Armistice Day this year marked 100 years since the end of the first World War. The anniversary saw moving commemorations around the world, including memorable scenes of world leaders marching to the Tomb of the Unknown Soldier in Paris.
The end of WW1 also brought about the largest reintegration and retraining of former soldiers in history.
Fittingly, in the same month as the centenary, the UK government announced its first-ever countrywide strategy to support veterans and their families, across six key aspects of their lives: community and relationships, employment and skills, health and wellbeing, finance and debt, housing and contact with the law.
As part of the government’s strategy to help them transition into new careers, veterans can access the Career Transition Partnership, which provides one-to-one guidance and training to explore new pathways, for up to two years after leaving military service.
These services are undoubtedly useful but they continue to place the responsibility for successful transition solely with the veteran.
Recent research by The Institute of Leadership & Management, ‘Tales of Transition’, highlighted that by ignoring, misunderstanding or misinterpreting the skills of veterans, businesses are missing out on key opportunities to boost their skills base and therefore their productivity.
Utilising the skills of veterans could, therefore, be part of the answer to the UK’s current productivity problem.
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The Institute’s research confirmed that veterans are not being effectively employed; 86% of veterans said business managers still don’t understand how military-honed skills can transfer to other sectors.
Accordingly, they are often recruited to jobs that do not fully utilise their skill sets and their potential productivity.
There are effective steps that business leaders can take to access this untapped talent. Organisations can collaborate with a number of charities that offer hiring pipelines. Leaders can develop relationships with these enterprises to more easily access veterans with the precise skill sets their businesses are lacking.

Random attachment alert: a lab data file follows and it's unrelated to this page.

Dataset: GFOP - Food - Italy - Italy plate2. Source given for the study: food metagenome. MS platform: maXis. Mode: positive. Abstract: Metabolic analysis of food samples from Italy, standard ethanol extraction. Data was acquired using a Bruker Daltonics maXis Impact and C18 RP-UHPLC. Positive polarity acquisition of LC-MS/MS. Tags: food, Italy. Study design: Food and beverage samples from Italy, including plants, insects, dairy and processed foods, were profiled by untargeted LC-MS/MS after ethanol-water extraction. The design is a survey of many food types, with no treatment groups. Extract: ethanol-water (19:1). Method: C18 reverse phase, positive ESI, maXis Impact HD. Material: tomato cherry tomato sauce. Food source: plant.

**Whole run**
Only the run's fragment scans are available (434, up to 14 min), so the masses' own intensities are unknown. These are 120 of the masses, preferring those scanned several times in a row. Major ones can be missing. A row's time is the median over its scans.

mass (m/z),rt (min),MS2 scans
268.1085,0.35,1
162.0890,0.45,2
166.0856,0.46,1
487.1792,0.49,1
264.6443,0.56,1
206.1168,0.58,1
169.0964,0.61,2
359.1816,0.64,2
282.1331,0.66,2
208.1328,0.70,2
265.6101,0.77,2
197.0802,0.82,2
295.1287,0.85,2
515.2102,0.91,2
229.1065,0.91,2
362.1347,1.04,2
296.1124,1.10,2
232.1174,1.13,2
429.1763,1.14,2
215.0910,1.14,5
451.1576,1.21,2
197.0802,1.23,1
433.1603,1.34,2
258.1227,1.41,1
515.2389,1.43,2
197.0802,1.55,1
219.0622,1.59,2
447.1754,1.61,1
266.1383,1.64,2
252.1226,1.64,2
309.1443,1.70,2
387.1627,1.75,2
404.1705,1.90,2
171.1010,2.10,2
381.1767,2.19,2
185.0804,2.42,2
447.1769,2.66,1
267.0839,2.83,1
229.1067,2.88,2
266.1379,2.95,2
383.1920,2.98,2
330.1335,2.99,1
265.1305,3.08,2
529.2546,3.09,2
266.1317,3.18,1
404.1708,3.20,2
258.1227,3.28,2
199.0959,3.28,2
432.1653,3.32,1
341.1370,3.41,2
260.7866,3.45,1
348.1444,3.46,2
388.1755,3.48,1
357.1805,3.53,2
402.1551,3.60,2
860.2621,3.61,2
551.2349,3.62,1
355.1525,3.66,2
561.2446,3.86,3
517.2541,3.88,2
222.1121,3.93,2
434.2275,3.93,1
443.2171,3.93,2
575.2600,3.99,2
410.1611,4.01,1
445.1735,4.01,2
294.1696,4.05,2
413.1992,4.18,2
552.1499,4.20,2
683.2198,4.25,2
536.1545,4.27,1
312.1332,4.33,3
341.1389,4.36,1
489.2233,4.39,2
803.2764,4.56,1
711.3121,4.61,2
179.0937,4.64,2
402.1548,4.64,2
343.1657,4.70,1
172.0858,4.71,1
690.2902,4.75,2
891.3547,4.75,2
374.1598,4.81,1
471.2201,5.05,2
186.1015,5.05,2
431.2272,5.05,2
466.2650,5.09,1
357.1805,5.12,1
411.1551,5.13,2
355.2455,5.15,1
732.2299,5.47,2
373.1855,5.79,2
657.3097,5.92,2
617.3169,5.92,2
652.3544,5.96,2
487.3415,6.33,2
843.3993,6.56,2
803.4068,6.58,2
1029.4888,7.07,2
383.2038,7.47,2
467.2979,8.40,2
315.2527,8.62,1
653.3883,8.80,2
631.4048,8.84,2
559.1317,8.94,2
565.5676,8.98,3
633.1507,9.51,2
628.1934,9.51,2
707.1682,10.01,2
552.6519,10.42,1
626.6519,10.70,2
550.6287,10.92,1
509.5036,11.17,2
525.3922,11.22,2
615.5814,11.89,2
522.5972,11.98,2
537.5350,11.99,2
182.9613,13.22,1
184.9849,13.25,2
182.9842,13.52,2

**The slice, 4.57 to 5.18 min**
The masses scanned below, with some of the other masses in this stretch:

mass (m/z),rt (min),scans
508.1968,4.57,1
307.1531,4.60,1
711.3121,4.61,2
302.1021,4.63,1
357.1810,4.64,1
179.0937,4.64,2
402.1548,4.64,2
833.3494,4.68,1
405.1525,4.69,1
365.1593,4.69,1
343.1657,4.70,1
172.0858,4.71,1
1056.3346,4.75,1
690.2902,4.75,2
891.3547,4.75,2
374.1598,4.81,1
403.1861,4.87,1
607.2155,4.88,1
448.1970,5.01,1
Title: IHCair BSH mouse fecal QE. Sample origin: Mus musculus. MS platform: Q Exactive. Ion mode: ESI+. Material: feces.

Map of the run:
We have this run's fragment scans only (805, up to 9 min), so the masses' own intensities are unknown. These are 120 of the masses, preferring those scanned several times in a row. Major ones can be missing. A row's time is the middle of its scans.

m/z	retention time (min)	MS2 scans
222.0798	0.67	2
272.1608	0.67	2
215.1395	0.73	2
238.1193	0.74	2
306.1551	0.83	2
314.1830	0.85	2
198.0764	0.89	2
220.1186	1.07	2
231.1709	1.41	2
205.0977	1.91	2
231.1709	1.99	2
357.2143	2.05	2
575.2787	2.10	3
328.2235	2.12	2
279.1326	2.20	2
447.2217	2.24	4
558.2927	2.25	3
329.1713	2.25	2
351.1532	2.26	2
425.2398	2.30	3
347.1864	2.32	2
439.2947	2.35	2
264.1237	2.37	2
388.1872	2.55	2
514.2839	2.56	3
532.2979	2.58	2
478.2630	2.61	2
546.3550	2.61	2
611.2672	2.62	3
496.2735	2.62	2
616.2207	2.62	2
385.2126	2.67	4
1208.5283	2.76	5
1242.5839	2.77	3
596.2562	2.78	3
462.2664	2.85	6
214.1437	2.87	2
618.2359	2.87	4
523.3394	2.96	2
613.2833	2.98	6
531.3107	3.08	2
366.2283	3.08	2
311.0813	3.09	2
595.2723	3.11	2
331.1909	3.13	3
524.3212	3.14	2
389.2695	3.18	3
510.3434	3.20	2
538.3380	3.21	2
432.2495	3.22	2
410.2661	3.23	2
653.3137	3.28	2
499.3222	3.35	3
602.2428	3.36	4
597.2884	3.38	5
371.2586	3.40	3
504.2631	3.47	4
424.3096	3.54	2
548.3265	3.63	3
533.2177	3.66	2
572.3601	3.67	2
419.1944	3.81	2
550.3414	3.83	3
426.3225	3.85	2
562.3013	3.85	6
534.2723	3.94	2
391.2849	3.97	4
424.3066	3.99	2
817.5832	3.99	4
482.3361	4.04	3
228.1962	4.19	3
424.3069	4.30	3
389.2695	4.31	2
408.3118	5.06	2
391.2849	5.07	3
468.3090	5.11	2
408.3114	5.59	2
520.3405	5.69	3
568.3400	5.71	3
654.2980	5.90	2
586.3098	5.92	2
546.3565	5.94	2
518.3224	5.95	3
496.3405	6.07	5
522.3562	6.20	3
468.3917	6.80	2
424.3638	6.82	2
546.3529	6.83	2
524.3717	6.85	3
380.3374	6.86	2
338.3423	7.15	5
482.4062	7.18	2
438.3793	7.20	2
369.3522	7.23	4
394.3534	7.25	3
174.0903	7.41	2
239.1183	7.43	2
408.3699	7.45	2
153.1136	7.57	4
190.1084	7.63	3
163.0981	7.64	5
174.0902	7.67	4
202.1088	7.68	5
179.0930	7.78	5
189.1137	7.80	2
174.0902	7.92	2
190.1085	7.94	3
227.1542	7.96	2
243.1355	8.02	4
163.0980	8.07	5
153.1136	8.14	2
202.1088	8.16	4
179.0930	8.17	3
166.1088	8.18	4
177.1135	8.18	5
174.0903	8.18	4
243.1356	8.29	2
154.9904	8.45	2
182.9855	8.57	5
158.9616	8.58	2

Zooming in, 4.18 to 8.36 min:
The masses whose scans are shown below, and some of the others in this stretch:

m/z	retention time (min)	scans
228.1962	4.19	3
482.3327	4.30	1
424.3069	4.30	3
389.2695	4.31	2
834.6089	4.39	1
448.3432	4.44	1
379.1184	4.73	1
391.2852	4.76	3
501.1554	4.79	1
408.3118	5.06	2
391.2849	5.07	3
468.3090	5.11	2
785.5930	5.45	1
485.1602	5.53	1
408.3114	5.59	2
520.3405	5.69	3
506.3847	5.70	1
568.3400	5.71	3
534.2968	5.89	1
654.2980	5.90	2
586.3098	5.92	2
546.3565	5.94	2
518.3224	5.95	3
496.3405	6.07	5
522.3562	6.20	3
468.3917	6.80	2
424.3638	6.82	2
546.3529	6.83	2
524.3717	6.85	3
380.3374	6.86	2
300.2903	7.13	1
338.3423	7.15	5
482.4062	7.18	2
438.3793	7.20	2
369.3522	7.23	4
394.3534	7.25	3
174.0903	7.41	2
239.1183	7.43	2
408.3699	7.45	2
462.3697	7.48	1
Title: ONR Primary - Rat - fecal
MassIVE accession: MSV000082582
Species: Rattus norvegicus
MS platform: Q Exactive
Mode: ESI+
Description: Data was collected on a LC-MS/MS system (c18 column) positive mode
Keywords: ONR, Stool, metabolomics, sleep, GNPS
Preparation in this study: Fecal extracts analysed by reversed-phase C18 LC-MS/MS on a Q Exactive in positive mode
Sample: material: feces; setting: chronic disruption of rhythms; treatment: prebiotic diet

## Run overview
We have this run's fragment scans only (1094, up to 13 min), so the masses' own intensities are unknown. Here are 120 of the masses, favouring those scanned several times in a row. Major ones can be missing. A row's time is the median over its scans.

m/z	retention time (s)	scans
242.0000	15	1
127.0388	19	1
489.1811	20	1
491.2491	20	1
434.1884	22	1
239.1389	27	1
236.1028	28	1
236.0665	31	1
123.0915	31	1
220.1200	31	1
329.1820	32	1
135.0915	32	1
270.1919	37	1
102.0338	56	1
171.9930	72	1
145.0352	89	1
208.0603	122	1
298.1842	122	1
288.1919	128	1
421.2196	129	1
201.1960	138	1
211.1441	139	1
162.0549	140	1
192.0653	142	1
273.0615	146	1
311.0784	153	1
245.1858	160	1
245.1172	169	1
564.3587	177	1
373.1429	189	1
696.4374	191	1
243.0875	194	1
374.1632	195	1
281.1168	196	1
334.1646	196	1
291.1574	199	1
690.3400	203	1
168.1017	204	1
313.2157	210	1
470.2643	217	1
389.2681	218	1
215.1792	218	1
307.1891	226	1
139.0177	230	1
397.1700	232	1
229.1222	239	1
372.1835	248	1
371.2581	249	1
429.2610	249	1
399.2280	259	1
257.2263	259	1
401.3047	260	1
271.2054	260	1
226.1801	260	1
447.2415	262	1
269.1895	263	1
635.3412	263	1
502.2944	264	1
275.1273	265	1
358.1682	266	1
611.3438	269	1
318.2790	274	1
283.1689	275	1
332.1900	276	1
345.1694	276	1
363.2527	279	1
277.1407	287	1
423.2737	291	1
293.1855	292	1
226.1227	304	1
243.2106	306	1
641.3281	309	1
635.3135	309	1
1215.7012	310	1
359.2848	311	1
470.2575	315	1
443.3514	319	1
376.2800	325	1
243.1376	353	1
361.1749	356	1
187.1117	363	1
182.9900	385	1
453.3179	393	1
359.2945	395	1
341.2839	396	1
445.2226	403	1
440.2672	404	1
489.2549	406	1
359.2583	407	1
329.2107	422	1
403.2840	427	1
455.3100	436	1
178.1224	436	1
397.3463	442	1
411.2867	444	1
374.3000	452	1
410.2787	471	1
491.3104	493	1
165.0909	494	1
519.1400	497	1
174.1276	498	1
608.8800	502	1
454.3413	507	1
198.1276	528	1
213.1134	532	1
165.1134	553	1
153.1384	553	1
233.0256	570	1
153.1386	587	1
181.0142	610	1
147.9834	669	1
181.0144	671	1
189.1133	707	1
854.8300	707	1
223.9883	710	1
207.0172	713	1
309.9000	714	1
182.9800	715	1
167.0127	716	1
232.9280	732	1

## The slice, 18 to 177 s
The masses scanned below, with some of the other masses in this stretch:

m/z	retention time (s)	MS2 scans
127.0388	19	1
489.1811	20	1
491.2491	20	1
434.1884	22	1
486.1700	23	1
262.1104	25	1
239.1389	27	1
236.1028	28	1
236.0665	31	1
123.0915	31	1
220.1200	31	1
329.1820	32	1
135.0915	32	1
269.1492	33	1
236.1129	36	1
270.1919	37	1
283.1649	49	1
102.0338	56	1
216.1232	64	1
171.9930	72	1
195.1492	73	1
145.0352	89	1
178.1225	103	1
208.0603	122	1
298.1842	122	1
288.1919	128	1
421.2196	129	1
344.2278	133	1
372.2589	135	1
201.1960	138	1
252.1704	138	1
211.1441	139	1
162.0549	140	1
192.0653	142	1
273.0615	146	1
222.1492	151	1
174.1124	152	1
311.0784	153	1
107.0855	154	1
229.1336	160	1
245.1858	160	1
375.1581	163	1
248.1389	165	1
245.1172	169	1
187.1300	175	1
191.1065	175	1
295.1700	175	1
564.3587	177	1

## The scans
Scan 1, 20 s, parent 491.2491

This closer relationship with transition organisations will enable the breaking down of stigmatised perceptions of veterans and promote awareness of their transferable skills.
Forward-thinking business leaders are recognising both the sound business sense and the social responsibility of creative recruitment and are developing strategies to improve access to this pool of untapped talent.
Organisations such as Barclays and BT actively seek out veterans through their own transition programmes. BT has long been a supporter of ex-armed forces personnel, recognising the skills they can bring to the business.
Its programme, ‘Transition Force’ provides one-to-one mentors who offer advice and guidance on how to transition into a civilian career and is enabled by ‘Project Fortis’, an online platform that matches individuals with mentors, events and job opportunities.
Similarly, Barclays’ VETS programme ‘AFTER’ provides work placements, direct employment opportunities, CV and interview coaching, and money management sessions.
Both businesses understand that although ex-military personnel have many skills that are highly prized, such as resilience, adaptability, the capacity to learn quickly, the ability to work in teams and leadership capability.
Many still have difficulty finding a new career once they leave the forces. These programmes proactively break down the barriers to successful transition to a civilian career.
Equally, customised onboarding can help veterans to deepen their understanding of the civilian workplace and understand how their skills translate into the business environment. For example, glossaries of military language translated into ‘business speak’ to support easier communication are already available.
Further to our research, The Institute of Leadership & Management, keen to support the redeployment of leadership capability, created a LinkedIn group to share veterans’ views on employment outside of the services.
This is a useful place for discussion on how military leadership, teamwork and other skills can transfer to the civilian workplace. Businesses can consider setting up similar networks to create communities and share opportunities for veterans.
We are quick to talk about talent shortages and productivity shortfalls but if our focus is on similarity rather than difference, we would quickly discover there are already pools of existing talent that are just waiting to be tapped.
Kate Cooper is head of research, policy and standards at The Institute of Leadership & Management.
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